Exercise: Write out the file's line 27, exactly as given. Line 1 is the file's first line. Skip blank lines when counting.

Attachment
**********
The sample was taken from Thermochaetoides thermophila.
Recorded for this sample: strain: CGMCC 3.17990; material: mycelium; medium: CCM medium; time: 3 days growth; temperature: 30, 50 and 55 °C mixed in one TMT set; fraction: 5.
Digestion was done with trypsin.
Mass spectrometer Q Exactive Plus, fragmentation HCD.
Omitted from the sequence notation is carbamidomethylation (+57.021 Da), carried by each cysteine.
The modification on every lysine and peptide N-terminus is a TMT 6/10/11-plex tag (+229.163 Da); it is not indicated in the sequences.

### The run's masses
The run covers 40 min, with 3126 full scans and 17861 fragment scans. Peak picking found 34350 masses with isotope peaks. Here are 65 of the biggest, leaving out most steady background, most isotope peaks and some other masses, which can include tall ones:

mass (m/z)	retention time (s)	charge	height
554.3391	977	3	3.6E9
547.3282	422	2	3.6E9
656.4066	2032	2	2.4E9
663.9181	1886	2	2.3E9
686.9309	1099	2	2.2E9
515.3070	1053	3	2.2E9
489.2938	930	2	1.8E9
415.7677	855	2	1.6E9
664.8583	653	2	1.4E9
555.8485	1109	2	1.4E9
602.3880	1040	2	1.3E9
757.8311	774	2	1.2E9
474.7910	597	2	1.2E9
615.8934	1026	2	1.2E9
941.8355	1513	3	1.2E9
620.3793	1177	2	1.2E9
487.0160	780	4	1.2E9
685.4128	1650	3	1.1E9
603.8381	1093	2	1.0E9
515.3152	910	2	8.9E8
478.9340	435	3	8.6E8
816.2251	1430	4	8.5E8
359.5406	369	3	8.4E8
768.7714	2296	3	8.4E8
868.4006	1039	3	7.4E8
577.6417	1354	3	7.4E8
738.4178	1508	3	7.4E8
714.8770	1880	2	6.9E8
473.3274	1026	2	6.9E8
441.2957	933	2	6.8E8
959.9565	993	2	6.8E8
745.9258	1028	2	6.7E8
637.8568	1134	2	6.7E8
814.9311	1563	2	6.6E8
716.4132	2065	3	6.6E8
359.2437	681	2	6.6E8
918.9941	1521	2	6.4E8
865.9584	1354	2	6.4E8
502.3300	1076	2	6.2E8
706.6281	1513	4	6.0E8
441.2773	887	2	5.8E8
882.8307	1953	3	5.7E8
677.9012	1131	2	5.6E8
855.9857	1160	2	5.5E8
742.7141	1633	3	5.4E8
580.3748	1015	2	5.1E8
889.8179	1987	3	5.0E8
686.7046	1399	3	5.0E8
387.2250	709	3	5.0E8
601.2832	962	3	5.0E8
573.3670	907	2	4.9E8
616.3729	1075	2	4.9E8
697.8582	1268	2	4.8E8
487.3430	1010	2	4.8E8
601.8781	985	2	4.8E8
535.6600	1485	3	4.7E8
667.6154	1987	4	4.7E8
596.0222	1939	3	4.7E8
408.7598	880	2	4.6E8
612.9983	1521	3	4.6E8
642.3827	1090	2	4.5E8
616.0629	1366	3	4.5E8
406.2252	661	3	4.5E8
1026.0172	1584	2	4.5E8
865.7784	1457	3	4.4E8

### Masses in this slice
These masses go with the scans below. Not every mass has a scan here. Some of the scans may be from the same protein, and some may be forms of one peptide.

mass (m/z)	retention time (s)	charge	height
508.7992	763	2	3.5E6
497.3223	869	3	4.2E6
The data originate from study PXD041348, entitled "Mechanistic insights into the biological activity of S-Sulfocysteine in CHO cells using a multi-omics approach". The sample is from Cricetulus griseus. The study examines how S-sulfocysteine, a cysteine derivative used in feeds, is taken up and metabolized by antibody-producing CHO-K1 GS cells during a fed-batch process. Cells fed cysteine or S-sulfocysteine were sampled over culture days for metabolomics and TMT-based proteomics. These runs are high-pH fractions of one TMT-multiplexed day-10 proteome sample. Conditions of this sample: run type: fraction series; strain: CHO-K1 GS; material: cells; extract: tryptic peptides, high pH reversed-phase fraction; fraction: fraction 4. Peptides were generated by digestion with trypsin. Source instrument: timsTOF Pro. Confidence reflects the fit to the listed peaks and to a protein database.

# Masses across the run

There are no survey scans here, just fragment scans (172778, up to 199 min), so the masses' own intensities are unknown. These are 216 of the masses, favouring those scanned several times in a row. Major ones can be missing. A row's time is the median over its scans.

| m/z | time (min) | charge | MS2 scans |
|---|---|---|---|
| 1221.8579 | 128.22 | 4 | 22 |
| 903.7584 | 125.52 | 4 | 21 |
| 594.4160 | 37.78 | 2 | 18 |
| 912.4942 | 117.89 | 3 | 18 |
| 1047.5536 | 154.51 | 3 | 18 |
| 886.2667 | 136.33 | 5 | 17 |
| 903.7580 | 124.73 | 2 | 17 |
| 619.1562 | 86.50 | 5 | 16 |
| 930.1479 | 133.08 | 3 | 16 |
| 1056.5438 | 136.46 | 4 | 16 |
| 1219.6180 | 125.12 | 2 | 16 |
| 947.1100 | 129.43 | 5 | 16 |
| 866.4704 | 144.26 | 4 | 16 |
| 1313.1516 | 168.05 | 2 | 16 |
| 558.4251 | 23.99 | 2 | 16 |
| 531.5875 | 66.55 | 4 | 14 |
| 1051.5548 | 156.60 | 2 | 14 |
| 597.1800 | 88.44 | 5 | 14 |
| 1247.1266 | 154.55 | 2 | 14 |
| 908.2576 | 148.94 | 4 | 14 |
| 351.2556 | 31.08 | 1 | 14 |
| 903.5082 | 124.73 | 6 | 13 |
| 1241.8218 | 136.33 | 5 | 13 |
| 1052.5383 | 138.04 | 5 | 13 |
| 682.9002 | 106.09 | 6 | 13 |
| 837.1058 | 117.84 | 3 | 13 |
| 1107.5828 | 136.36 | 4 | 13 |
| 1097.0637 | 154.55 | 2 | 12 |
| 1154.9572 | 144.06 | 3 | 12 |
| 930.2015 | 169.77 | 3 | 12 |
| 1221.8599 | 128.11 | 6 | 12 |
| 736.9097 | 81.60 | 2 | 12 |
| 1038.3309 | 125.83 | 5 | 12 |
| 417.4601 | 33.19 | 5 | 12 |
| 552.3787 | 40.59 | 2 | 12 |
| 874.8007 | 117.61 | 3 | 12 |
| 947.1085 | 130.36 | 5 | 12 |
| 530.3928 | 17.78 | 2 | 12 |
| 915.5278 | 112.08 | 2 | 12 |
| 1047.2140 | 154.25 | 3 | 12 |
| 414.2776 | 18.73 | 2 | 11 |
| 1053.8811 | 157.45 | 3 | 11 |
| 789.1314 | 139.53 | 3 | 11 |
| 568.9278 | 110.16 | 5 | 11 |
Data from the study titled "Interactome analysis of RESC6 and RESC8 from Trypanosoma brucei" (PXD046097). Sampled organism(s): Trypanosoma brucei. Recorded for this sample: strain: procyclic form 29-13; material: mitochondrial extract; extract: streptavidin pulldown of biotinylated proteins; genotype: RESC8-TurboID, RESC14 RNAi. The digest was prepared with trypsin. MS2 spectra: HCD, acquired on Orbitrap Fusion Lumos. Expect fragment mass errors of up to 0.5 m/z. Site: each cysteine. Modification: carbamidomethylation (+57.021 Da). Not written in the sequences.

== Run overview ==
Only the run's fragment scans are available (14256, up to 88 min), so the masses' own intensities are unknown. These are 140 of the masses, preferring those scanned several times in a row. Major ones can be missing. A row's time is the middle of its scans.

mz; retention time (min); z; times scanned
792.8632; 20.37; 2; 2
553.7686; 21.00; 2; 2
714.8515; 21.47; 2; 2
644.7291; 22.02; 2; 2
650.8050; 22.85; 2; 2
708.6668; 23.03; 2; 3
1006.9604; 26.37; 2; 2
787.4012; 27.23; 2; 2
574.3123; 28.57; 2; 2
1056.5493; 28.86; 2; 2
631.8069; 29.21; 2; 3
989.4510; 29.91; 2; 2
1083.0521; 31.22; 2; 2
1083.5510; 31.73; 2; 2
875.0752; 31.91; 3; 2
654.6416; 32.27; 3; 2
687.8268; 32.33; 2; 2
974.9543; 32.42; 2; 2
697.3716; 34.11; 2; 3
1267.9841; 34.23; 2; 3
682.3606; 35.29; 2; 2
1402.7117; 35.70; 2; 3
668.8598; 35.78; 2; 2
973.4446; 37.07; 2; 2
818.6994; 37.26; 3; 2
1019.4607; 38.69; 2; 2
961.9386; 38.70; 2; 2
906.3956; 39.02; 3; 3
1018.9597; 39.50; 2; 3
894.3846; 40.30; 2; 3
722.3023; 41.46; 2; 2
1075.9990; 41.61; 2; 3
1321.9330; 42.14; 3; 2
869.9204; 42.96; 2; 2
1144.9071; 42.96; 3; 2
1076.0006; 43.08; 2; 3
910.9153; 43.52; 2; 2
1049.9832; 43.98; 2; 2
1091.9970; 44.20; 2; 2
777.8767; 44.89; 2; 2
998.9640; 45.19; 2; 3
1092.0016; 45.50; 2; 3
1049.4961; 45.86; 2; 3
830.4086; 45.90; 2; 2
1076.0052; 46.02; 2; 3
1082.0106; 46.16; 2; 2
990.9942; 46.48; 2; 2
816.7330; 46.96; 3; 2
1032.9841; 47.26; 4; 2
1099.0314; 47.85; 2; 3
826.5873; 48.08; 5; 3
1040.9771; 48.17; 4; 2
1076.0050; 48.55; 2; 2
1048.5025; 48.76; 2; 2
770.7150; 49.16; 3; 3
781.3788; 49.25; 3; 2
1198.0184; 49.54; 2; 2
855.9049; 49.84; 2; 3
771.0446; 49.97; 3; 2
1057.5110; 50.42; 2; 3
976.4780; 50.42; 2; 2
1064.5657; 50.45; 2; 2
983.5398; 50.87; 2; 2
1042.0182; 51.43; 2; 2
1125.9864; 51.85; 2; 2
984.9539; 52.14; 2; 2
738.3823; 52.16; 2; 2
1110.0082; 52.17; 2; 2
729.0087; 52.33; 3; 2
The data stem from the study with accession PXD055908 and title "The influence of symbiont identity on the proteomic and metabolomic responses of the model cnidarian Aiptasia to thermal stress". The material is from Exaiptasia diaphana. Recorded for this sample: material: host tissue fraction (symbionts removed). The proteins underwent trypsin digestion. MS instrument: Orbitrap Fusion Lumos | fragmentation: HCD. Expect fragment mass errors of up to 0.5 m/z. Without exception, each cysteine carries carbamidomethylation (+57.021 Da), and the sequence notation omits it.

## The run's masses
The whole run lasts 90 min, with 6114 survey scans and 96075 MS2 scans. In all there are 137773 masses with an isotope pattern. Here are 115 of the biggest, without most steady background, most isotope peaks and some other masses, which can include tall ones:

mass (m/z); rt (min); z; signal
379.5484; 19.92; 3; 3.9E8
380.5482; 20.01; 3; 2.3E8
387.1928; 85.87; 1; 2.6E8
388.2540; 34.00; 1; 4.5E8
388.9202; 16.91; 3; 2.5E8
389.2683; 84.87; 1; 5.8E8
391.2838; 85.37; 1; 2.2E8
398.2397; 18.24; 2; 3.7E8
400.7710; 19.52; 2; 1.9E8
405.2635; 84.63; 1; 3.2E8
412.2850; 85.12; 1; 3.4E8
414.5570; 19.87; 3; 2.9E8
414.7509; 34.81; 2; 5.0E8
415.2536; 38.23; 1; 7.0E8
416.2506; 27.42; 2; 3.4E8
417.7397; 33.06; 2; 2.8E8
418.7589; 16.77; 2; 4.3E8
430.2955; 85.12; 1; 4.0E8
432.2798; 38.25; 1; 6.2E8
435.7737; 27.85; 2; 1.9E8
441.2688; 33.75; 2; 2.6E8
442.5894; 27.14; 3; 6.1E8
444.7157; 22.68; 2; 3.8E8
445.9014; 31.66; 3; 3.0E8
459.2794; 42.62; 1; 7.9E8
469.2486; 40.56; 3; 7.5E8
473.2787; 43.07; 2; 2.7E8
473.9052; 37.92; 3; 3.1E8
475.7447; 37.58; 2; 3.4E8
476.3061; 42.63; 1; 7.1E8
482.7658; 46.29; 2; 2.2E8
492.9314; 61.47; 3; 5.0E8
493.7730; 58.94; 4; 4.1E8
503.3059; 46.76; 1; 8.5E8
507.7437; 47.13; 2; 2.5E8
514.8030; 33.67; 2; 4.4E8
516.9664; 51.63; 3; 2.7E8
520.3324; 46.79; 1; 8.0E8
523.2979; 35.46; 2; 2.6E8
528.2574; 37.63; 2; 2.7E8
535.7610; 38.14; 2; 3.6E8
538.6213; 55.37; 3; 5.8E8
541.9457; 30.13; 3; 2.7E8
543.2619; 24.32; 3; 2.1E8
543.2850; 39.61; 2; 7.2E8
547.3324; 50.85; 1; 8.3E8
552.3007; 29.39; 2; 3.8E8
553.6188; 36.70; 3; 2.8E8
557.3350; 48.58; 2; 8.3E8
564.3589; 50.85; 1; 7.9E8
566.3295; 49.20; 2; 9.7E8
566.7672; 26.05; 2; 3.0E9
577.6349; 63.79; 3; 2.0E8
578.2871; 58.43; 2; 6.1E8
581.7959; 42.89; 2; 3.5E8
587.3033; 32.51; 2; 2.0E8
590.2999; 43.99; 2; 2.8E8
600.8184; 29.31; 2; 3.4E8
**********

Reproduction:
685.4128	1650	3	1.1E9